• Restricting/limiting new and/or certain foods due to concerns that consumption will lead to vomiting or cause an upset stomach
  • Avoiding foods that have caused vomiting in the past
  • Excessive checking of food labels to determine if the ingredients are “safe” and won’t cause gastrointestinal distress
  • Excessive checking of expiration dates on packaged foods
  • Overcooking foods to kill dangerous pathogens
  • Eating small amounts of food to avoid feelings of fullness
  • Bringing anti-nausea medication, mints, ginger ale, water, crackers, antacids, etc. when out of the house in case of nausea/vomiting and/or taking these things preemptively
  • Avoiding taking medications that list nausea as a possible side effect
  • Avoiding social situations that involve eating
  • Avoiding public places associated with eating (coffee houses, bars, restaurants, cafeterias, mall food courts, work break rooms, etc.)
  • Scanning the body for physical sensations associated with vomiting and closely monitoring those body symptoms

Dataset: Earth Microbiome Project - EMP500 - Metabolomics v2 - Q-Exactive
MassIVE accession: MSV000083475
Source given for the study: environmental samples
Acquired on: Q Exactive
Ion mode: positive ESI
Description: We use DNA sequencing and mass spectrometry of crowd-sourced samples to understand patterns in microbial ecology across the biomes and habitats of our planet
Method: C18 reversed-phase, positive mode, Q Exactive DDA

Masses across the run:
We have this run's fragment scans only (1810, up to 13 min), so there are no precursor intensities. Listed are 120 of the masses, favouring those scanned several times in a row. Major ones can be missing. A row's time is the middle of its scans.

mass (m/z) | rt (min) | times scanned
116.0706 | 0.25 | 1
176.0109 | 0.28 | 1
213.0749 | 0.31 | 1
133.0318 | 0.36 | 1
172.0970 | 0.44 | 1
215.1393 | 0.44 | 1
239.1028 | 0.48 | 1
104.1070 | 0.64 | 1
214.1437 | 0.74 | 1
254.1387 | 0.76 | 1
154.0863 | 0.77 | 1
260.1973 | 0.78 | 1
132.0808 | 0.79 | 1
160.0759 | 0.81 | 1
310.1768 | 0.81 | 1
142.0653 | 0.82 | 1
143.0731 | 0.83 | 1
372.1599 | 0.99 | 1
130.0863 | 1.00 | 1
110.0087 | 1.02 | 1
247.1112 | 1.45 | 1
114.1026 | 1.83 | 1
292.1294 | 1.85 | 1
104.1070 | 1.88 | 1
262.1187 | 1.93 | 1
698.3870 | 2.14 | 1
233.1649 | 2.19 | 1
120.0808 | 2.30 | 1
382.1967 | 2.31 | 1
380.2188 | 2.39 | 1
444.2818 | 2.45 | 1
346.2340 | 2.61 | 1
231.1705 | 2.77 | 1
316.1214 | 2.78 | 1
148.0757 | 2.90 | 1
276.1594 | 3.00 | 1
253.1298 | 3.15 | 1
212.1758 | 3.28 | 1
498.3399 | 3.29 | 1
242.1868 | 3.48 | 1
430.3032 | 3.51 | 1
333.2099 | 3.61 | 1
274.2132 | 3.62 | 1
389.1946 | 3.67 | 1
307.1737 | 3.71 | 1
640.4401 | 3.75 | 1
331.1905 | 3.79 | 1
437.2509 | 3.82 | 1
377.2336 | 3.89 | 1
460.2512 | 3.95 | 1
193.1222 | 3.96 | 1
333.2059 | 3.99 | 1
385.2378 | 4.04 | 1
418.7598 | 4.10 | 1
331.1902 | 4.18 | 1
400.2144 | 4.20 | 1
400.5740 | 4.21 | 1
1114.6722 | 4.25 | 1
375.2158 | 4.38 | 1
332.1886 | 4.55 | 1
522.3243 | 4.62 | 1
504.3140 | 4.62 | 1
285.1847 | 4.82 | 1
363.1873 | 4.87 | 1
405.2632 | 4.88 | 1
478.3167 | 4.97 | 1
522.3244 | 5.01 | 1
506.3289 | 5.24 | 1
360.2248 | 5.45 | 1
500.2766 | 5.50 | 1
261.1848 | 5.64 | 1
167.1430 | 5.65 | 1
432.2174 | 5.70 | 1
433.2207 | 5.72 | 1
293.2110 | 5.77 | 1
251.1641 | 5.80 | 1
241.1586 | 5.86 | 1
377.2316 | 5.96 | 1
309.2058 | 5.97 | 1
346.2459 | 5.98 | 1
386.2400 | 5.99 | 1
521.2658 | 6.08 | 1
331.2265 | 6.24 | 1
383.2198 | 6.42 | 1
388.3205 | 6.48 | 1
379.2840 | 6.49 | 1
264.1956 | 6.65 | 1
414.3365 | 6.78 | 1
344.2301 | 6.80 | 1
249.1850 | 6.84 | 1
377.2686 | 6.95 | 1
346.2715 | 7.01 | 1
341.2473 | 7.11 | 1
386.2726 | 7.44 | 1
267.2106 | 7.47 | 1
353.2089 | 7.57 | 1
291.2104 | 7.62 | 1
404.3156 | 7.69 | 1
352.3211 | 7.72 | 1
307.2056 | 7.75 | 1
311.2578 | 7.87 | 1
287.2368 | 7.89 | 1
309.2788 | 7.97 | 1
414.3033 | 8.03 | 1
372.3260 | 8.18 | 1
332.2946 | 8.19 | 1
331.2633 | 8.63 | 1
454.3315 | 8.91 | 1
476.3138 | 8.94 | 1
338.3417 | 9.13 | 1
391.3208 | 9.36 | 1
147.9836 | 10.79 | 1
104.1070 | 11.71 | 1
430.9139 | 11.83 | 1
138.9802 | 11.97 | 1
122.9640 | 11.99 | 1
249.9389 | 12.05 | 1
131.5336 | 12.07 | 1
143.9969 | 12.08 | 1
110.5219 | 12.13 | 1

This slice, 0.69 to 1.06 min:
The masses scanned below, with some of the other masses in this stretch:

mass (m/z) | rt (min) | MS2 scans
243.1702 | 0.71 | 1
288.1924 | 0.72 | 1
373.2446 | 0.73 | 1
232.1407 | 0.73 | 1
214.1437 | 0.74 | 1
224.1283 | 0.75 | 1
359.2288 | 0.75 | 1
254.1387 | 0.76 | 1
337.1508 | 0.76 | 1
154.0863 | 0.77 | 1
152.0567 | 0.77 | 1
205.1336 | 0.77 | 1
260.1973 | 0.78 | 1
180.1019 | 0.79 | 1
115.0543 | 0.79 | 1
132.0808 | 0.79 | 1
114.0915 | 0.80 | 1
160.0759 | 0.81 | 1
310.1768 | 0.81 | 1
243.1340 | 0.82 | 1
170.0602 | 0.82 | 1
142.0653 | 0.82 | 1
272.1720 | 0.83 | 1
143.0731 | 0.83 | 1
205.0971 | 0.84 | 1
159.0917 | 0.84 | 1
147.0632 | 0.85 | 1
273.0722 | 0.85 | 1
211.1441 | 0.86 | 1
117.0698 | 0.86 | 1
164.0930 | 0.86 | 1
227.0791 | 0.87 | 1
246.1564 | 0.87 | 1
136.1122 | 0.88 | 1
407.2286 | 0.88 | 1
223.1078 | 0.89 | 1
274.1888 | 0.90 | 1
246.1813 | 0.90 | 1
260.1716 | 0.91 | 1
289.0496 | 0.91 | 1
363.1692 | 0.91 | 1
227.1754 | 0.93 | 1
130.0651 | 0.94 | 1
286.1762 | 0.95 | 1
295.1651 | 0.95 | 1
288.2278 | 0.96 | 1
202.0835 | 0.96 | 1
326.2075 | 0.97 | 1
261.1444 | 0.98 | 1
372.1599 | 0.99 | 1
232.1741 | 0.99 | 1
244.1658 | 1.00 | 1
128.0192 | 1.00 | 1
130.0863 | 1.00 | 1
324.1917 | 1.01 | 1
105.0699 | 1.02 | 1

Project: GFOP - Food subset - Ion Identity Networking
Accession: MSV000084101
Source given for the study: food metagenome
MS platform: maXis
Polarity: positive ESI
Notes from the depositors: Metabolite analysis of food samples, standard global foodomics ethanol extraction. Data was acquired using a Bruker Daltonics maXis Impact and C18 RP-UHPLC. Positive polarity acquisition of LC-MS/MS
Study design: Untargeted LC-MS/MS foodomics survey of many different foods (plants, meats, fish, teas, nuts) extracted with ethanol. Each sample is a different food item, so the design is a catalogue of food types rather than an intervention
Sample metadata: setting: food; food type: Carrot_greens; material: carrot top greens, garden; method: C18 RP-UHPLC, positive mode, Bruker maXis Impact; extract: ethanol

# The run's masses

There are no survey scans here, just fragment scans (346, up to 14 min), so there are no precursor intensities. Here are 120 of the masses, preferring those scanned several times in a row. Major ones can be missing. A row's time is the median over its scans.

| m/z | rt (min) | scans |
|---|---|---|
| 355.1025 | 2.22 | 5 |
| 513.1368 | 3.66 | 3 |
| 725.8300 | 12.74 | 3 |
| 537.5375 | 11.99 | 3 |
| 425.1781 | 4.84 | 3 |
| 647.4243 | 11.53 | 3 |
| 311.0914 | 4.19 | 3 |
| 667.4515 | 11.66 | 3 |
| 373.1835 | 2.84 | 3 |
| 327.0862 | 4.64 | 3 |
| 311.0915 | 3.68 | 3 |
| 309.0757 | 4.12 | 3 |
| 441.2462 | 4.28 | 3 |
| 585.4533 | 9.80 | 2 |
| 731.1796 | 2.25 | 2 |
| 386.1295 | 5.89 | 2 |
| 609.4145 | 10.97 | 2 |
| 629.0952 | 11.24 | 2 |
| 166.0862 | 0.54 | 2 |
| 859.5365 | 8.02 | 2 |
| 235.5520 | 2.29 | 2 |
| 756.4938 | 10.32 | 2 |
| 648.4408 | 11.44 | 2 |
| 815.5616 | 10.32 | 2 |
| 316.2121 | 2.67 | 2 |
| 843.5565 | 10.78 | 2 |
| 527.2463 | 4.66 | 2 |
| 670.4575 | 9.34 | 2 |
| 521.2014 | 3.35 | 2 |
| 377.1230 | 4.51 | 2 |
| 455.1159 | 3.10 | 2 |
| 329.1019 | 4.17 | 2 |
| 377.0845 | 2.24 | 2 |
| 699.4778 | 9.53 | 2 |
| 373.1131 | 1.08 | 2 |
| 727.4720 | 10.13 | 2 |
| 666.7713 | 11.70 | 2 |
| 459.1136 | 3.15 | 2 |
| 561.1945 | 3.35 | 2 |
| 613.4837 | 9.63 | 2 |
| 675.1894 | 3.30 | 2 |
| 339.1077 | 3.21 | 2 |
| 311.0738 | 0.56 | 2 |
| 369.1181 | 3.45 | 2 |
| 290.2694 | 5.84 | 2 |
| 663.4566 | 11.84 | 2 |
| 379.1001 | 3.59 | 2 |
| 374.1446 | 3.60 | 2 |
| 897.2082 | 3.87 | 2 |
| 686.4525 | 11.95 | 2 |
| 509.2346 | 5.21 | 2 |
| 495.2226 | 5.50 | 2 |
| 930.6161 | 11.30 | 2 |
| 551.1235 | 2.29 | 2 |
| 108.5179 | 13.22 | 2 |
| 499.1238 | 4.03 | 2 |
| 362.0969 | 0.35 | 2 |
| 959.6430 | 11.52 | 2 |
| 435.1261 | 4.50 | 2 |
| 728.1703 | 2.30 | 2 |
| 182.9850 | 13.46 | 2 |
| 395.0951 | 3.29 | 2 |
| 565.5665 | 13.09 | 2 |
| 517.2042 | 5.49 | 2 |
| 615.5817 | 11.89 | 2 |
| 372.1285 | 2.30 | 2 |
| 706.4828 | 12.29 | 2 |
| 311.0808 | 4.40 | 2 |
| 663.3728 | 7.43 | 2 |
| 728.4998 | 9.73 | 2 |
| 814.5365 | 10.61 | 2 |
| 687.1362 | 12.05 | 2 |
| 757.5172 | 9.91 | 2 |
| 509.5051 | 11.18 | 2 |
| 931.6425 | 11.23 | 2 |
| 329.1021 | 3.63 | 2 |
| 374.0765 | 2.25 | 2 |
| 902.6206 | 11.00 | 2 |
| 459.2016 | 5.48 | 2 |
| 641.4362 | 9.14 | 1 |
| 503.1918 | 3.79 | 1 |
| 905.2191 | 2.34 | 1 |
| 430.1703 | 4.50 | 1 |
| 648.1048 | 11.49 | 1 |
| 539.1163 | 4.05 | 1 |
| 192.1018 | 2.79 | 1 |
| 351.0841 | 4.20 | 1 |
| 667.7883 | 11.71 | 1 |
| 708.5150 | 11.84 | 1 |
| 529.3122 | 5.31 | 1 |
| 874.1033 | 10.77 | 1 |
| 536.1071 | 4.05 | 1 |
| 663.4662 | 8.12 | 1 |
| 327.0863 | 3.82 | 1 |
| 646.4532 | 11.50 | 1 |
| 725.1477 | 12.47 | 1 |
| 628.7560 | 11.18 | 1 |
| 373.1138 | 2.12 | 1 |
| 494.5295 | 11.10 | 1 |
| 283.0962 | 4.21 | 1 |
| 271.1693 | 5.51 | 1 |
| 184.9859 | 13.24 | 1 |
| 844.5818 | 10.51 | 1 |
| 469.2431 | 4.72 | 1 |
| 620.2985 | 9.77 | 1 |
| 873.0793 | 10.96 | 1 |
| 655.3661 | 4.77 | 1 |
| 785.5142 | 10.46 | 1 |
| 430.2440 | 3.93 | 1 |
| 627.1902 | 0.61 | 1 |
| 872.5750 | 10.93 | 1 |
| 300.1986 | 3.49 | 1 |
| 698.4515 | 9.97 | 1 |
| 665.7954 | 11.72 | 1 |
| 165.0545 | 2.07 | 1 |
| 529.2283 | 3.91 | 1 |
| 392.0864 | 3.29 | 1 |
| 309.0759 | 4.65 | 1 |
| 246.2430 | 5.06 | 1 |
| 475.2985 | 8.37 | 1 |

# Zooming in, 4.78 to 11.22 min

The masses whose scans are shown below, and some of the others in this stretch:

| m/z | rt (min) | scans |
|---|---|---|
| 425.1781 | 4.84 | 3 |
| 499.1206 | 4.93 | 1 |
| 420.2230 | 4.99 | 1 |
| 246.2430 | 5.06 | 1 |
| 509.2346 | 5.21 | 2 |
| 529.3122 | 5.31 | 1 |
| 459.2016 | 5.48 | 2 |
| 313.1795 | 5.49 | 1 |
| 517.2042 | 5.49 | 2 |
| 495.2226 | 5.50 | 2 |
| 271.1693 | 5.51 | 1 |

• Avoiding people who have recently been sick and/or appear unwell
  • Avoiding places where there are sick people (doctor’s offices, the school nurse, hospitals, etc.)
  • Avoiding watching tv shows or movies in which there is a vomiting scene
  • Avoiding things perceived as dirty or gross so that the smell/germs does not provoke nausea/vomiting
  • Avoiding dental appointments due to concerns about the gag reflex being triggered

How Is Emetophobia Treated?

Exposure and Response Prevention (ERP) treatment is the gold standard therapy for treating Emetophobia (as well as other types of Specific Phobias). ERP targets the avoidance behaviors that maintain the fear and facilitates a corrective experience, whereby the association between previous triggers and fear/anxiety is lessened. Exposure work for emetophobia will incorporate imaginal, interoceptive, and in vivo interventions. Please see our previous blog entry – Exposure and Response Prevention (ERP) – for more information on ERP.